Living with credit (578) | New, interesting products (134) | Research, regulation, industry reports (277) | Rewards (48) | Protecting yourself (217) | The fine print (96) | Credit card miscellany (414) | Celebrity Money Watch (9)
Cashless tolls trigger rental car fees
I love those electronic toll gadgets on your windshield that let you breeze past cash-only lines. So when I saw that my rental car had a doohickey that worked on different toll roads across the nation, I was happy. I wish my EZ-Pass tag would work everywhere I drive, not just in the Northeast.
I eagerly swung open the cover of the gray plastic box on the windshield to turn on the automatic e-Toll thingy from Avis. Inside the box there was a list of disclosures, including this line: "A convenience fee of $2.95 per day will be added to your rental in addition to the cost of tolls."
Bang! That cover closed fast. The fees, once tacked onto my credit card, would add $14.75 to my rental. The actual toll for my trip on the New York State Thruway -- from Buffalo to beautiful Cayuga Lake -- was only $3.85. No thanks, Avis.
Instead of feeling miffed, I should have recognized my good fortune. For one thing, $14.75 -- the monthly maximum on the Avis-Budget e-Toll system -- is a fraction of the administrative fees that some other rental car companies charge.
More important, I had a choice -- I could still opt to go through the slow, low-tech cash lane. In some parts, that's an option that is no longer available. Increasingly, toll highways lack a cash lane, leaving car renters at the mercy of the rental car company's electronic toll collection fees. Phantom toll fees on credit card statements aren't new -- but as cash lanes disappear, more drivers will get steered into the fees.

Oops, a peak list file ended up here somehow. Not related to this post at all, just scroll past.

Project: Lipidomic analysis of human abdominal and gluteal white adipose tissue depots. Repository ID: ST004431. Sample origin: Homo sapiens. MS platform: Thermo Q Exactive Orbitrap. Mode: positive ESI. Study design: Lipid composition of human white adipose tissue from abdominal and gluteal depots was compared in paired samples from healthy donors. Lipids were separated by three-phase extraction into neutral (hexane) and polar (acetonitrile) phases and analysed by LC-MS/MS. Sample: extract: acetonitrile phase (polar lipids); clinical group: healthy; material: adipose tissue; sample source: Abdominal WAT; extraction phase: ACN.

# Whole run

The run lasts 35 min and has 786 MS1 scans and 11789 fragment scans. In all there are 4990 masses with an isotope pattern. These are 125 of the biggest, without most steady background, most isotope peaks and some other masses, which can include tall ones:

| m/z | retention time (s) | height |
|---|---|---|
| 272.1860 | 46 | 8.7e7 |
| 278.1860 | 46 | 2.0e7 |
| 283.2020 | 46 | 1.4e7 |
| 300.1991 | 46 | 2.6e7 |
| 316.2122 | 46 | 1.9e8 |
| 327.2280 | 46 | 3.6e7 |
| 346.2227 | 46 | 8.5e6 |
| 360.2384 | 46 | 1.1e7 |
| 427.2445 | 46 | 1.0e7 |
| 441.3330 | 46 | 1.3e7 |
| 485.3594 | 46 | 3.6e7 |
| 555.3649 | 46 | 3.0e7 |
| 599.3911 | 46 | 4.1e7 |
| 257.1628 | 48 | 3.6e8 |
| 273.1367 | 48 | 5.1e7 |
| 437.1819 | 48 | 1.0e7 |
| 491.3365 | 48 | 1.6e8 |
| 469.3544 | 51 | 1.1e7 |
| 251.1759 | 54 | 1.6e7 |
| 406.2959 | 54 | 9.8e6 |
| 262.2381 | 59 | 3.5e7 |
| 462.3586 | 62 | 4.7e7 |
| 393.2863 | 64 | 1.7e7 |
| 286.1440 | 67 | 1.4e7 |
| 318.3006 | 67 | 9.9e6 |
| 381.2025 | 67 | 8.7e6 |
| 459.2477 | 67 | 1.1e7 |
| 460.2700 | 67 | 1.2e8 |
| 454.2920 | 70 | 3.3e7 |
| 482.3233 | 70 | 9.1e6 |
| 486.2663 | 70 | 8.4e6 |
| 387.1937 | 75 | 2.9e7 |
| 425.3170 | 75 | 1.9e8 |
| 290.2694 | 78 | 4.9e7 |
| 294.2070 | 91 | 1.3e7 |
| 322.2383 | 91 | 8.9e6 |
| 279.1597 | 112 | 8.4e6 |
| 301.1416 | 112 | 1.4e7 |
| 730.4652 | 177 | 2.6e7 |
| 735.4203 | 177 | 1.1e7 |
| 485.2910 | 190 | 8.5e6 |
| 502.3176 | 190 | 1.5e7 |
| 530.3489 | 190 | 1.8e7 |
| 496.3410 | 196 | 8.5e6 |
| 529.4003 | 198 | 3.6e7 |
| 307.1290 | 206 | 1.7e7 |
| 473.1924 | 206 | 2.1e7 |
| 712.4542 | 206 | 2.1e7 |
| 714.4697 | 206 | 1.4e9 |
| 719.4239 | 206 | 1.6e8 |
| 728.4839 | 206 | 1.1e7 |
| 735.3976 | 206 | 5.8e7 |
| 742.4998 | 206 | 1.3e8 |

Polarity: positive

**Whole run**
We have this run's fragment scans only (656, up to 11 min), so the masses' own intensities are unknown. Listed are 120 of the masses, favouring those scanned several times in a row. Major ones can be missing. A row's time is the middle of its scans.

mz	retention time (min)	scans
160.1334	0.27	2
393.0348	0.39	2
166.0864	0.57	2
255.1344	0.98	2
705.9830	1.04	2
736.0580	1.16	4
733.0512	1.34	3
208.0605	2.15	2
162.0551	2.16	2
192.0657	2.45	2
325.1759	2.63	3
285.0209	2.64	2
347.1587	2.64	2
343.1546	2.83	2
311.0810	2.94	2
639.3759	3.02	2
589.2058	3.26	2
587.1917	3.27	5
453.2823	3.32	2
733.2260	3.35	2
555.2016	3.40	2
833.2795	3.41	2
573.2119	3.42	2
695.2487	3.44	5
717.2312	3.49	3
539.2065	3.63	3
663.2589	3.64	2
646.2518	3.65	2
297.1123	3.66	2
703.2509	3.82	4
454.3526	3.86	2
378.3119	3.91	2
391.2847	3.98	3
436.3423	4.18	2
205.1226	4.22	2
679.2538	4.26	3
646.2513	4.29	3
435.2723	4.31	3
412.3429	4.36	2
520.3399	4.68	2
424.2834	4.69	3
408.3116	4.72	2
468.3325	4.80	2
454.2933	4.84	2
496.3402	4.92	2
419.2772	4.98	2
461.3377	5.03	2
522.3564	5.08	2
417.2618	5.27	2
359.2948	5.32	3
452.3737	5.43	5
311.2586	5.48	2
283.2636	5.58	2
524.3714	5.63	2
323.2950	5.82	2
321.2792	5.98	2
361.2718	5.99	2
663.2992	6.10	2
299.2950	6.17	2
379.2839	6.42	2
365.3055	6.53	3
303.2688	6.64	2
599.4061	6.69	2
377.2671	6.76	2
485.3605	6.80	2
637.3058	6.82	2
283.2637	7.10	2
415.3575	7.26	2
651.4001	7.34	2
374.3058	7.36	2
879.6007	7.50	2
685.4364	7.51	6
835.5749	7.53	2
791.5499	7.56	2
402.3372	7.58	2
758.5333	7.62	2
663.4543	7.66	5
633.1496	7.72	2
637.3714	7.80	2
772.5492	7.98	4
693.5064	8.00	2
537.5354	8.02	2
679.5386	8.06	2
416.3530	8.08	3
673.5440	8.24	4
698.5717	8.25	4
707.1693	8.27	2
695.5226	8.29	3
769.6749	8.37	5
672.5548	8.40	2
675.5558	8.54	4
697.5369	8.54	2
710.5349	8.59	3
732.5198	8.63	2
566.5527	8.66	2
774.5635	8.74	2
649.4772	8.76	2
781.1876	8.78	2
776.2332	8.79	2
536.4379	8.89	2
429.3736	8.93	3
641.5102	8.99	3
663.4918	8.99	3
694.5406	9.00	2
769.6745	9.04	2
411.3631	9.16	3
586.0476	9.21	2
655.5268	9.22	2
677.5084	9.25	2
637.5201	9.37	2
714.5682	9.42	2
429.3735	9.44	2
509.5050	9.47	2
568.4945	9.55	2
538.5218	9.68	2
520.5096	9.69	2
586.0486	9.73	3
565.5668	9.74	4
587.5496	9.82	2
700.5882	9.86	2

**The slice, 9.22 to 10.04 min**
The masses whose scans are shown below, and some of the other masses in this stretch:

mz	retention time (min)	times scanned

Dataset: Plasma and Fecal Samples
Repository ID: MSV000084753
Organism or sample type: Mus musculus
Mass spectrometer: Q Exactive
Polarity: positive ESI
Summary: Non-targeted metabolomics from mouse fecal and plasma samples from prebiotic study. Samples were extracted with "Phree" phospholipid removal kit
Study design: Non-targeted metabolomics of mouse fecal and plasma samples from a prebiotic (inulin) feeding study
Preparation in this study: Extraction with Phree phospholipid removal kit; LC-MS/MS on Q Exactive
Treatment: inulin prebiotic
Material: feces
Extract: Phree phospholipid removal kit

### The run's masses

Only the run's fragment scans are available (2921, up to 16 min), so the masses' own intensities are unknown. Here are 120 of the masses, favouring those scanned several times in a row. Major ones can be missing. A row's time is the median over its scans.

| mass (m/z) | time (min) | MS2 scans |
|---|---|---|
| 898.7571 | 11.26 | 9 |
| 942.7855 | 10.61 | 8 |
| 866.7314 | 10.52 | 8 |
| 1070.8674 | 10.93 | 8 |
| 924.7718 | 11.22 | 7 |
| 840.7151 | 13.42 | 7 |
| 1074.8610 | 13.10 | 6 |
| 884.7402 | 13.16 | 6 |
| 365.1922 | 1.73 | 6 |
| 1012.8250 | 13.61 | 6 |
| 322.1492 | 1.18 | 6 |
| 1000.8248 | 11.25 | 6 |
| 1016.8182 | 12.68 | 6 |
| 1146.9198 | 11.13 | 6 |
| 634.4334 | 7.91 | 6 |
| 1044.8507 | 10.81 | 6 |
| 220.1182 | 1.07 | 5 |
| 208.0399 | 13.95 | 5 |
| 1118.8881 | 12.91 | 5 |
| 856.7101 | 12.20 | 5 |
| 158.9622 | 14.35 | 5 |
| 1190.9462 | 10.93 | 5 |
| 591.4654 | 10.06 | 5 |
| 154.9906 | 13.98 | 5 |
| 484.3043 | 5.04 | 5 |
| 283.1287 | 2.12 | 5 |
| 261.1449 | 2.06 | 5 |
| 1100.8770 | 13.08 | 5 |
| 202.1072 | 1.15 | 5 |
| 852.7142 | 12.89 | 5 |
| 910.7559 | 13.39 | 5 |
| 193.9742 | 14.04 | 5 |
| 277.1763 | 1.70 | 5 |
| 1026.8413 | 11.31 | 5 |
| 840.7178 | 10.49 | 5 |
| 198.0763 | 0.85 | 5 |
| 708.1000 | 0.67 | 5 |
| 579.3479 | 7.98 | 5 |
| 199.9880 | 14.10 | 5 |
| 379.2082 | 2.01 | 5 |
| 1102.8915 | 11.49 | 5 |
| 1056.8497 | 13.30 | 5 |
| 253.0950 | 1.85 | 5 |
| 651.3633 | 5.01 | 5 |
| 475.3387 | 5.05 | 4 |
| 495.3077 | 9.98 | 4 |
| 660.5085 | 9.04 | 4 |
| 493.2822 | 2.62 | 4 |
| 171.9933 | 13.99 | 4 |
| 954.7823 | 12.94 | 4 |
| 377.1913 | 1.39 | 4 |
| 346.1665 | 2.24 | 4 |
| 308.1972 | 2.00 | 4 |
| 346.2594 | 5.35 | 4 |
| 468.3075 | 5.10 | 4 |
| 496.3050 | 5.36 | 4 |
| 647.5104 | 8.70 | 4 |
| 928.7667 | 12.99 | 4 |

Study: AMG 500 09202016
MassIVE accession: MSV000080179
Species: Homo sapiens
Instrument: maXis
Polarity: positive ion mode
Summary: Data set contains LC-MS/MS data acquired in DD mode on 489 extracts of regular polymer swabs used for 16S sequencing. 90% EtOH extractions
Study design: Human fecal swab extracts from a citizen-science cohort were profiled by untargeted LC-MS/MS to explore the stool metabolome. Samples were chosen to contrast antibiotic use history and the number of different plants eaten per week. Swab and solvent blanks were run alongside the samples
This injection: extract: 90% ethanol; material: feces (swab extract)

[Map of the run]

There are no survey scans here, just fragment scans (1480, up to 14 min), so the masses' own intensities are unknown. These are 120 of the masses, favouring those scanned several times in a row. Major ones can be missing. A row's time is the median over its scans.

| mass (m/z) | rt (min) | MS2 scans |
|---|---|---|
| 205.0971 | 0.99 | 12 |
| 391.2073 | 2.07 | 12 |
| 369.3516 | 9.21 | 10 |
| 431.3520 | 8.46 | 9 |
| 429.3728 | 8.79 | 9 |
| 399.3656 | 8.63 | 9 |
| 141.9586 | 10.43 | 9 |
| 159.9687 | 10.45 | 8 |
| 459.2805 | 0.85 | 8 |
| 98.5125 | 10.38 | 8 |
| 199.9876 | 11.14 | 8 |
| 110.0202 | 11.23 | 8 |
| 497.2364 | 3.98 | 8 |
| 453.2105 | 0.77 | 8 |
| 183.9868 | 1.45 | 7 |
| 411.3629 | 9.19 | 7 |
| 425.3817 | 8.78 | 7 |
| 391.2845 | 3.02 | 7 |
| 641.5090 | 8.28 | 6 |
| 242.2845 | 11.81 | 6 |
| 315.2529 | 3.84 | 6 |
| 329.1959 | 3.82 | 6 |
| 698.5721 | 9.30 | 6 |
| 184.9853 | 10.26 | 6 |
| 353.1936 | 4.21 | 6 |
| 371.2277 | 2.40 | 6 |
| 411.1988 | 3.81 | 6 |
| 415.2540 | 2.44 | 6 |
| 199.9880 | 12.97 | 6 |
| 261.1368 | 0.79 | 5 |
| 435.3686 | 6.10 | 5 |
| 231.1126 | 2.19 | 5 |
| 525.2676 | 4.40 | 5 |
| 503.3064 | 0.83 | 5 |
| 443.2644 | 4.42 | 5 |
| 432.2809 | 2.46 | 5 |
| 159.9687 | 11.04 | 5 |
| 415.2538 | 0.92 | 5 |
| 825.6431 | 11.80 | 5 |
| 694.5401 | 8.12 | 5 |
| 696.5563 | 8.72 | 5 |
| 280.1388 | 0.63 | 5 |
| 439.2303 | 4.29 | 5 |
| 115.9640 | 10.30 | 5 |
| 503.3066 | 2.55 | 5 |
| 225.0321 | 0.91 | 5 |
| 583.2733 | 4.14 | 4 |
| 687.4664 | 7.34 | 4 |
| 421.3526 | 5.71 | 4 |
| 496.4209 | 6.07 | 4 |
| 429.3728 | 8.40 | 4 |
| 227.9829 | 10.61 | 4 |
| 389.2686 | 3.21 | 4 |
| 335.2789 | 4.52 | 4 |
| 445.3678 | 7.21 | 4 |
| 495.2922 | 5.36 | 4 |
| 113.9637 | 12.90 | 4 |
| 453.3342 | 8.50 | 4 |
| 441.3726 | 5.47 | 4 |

Around my home in Austin, for example, toll highways collect their fees automatically by snapping a picture of your license plate if you don't have the toll authority's electronic tag. By driving on a Texas toll road in my rental car, I would automatically opt in for the e-Toll service and the related fees, Avis says. The only other option is to get off the toll road and use an alternate route. That's not fun for visitors unfamiliar with the area -- or for anyone who would rather not see miles and miles of Texas punctuated by stoplights. It's a big state to travel at 35 mph.
In California, the last cash lanes on the Golden Gate Bridge going into San Francisco have been replaced by all-electronic toll collection. If you plan ahead, you can make a one-time payment with your credit card to bypass the rental company's fees -- if the company has an opt-out option, according to the bridge's toll authority. That's a lot of advance planning -- I'd be tempted to forget about the bridge and stay in Sausalito.
Judging by the howls of outrage on Internet complaint sites, cashless tolls are not entirely a convenience for rental car customers. Some travelers sputter about getting hit with a $25 administrative fee for a 40-cent toll. It makes the $14.50 fee I thought exorbitant look downright cheap.
They're the pieces of plastic we love, and love to hate. Get the latest news, tips, research and more from the CreditCards.com staff.
Other Voices and Blogs
Subscribe to Taking Charge